Background: Osteonecrosis is a serious complication of the treatment of slipped capital femoral epiphysis. The purpose of the present study was to identify factors influencing the development of osteonecrosis.
Methods: Two hundred and forty patients who had been treated for slipped capital femoral epiphysis between 1965 and 1999 were retrospectively evaluated. Treatment included stabilization with a spica cast or fixation with one to four pins or screws. Radiographs that had been made at the time of presentation, before and after the operation, and at consecutive follow-up examinations were reviewed. Osteonecrosis was defined retrospectively on the basis of radiographic evidence of sclerosis and collapse of the femoral head. The risk of development of osteonecrosis was correlated with various clinical and radiographic parameters.
Results: All twenty-one patients in whom osteonecrosis developed had presented with an unstable slipped capital femoral epiphysis. None of the 204 patients who had presented with a stable slipped capital femoral epiphysis, regardless of grade, had development of osteonecrosis. In the group of patients who had presented with an unstable slipped capital femoral epiphysis, the risk of development of osteonecrosis increased with the severity (grade) of the slip. Osteonecrosis was more likely to develop in patients who had been treated with multiple pins than in those who had been treated with a single cannulated screw.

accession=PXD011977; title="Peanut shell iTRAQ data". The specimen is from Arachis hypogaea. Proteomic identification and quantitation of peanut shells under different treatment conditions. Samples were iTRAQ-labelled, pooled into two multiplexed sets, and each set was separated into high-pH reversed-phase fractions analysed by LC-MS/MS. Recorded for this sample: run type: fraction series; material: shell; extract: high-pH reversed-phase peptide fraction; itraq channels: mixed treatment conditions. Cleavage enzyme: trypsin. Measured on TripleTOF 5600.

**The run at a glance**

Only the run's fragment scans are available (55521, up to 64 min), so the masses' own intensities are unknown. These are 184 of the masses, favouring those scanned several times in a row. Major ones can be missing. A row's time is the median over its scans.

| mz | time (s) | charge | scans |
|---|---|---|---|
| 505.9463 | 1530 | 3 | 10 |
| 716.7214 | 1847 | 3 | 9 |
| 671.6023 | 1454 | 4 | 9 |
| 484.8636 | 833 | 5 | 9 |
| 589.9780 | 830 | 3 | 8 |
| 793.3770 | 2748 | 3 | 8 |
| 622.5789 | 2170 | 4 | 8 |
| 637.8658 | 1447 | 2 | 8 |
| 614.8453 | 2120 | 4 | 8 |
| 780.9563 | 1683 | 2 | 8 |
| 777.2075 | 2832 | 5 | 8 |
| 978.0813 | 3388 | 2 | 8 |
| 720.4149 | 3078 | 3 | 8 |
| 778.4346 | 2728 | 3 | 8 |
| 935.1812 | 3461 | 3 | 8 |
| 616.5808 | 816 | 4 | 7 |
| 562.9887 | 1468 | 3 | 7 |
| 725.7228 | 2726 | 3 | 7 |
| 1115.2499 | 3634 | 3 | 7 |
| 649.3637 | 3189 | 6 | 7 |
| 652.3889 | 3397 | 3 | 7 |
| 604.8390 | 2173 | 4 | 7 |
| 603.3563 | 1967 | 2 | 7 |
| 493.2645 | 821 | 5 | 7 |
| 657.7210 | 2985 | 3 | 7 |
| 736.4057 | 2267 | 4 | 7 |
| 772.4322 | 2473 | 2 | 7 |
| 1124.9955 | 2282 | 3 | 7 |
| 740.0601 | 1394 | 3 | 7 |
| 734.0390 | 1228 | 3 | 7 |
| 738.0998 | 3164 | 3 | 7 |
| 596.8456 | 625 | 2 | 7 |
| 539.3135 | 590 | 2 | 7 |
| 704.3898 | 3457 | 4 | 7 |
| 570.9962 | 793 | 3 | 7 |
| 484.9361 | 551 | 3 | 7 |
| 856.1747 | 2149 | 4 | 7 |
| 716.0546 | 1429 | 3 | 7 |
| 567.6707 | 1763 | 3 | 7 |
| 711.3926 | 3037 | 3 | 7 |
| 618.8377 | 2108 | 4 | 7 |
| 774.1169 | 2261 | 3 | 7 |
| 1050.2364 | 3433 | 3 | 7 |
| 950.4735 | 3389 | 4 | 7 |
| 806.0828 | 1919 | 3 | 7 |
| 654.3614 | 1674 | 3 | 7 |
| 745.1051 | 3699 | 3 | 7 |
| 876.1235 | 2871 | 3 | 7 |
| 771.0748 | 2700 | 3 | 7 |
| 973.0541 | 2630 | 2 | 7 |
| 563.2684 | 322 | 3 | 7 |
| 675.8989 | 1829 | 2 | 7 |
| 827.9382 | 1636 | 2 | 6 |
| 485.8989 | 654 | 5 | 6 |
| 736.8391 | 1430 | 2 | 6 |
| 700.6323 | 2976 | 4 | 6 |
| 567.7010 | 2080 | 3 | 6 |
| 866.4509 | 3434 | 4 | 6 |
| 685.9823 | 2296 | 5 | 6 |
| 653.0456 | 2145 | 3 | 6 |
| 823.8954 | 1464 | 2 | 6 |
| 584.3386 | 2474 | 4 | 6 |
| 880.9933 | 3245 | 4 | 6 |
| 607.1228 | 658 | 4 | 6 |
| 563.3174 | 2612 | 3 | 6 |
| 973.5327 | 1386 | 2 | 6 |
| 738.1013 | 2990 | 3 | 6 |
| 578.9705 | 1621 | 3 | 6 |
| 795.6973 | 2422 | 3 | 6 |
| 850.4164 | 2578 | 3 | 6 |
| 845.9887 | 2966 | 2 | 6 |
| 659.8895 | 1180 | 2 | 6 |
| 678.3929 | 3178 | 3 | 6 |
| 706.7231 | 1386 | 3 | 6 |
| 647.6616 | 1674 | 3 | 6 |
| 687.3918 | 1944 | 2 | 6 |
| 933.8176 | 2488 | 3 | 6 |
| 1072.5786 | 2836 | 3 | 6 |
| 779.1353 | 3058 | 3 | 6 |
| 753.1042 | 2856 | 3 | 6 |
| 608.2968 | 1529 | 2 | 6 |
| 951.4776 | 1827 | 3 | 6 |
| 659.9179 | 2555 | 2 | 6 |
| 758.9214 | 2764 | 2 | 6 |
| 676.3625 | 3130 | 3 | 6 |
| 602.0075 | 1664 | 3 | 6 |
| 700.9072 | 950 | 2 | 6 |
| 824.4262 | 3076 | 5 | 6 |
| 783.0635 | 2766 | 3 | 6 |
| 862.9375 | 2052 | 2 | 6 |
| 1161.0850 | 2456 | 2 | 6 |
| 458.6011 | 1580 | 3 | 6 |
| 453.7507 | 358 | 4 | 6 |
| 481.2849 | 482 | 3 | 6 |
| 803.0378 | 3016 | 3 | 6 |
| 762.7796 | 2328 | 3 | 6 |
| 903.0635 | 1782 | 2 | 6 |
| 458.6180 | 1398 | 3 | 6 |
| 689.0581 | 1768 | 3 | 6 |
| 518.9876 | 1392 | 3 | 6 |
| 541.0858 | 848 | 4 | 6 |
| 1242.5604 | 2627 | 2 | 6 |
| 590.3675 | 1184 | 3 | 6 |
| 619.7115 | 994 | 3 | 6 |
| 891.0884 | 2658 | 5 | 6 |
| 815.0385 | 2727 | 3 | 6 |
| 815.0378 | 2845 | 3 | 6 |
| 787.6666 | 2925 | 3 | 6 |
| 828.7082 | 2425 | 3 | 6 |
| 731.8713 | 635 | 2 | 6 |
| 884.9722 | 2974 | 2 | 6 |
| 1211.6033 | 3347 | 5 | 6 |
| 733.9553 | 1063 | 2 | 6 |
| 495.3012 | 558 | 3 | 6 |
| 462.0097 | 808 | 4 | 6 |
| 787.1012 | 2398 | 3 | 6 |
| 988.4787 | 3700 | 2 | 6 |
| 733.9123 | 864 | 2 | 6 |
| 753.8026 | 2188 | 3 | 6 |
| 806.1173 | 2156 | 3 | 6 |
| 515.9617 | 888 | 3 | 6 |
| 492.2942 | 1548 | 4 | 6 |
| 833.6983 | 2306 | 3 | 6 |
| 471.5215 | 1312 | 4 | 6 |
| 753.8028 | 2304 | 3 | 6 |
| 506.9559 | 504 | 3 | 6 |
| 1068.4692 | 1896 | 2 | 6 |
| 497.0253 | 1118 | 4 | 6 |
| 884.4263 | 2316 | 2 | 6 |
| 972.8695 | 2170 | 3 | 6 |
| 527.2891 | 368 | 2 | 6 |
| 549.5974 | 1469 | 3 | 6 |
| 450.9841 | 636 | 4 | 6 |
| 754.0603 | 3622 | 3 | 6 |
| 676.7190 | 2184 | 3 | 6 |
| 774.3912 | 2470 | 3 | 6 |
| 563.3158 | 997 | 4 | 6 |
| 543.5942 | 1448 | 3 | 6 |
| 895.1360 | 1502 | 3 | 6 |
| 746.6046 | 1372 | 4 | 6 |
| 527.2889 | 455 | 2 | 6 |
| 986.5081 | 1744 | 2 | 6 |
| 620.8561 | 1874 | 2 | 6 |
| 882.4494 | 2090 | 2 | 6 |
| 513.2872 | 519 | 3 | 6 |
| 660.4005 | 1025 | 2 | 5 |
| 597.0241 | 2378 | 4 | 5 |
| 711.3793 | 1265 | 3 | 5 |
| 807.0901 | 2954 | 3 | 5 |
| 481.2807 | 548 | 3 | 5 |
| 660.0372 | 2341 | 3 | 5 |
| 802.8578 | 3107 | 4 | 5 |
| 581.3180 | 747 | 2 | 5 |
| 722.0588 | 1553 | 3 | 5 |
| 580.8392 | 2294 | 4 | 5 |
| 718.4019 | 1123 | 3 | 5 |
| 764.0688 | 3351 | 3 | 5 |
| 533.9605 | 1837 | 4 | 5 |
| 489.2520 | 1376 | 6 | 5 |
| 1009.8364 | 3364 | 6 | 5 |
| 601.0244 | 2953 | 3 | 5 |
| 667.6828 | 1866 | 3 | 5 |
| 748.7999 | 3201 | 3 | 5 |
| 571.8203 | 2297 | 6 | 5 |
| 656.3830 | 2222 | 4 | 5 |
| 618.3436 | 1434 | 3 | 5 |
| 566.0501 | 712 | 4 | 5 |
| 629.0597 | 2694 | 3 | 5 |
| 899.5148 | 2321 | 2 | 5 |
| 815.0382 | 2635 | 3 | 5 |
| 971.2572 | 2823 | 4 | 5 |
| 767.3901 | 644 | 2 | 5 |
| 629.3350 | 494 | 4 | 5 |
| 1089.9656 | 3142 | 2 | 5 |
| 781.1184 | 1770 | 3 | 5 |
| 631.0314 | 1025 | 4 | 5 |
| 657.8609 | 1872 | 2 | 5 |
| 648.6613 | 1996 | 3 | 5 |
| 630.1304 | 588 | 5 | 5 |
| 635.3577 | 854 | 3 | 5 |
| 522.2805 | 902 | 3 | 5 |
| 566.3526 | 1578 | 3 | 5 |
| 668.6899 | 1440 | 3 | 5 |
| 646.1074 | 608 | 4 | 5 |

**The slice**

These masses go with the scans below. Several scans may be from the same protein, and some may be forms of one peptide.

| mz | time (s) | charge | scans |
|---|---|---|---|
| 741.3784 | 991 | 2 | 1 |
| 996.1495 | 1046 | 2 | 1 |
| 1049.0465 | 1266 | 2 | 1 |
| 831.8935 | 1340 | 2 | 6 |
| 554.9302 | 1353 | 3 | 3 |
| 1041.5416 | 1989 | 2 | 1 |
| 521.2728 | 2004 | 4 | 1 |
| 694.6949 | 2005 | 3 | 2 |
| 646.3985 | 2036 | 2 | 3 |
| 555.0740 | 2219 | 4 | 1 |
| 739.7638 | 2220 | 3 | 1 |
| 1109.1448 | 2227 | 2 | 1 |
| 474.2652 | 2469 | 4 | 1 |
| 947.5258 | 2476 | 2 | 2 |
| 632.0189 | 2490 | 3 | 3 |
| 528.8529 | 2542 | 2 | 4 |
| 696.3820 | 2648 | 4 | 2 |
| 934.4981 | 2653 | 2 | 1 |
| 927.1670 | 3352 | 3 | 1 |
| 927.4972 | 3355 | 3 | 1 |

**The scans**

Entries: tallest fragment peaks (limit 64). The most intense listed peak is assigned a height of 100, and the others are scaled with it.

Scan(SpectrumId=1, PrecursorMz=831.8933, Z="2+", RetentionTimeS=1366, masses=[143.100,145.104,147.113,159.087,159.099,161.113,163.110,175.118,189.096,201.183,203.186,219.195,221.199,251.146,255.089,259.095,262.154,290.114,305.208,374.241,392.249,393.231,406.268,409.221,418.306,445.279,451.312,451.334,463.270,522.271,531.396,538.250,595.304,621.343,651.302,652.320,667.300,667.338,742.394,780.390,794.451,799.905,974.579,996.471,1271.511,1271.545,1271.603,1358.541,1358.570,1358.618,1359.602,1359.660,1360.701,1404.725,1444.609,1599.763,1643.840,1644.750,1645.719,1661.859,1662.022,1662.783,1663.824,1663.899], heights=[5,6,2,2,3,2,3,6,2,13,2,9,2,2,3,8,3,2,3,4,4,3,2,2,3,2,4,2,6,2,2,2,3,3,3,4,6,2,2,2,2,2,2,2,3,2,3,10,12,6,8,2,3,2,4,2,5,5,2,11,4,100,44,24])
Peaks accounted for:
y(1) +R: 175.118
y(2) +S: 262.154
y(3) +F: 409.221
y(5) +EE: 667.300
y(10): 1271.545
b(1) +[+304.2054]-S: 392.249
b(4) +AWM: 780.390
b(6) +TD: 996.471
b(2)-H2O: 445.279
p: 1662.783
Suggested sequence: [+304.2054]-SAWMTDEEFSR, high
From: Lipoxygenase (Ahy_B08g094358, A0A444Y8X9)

Conclusions: Patients who have a stable slipped capital femoral epiphysis are not at risk for the development of osteonecrosis when treated with pinning in situ. Patients who have an unstable slipped capital femoral epiphysis have a decreased risk of osteonecrosis when treated with pinning in situ. Complete or partial reduction of an unstable slipped capital femoral epiphysis increases the risk of development of osteonecrosis. Pinning in situ without reduction with a single cannulated screw is the method of choice for the treatment of a slipped capital femoral epiphysis.
Level of Evidence: Therapeutic study, Level III-2 (retrospective cohort study). See Instructions to Authors for a complete description of levels of evidence.
Keti P. Tokmakova, MD; Department of Orthopaedics and Traumatology, Medical University, 6 May Street, 4000 Plovdiv, Bulgaria
Robert P. Stanton, MD; Department of Orthopaedics, Nemours Children's Clinic, 5153 North 9th Avenue, Pensacola, FL 32504
Dan E. Mason, MD; Department of Orthopaedics, Alfred I. duPont Hospital for Children, 1600 Rockland Road, Wilmington, DE 19803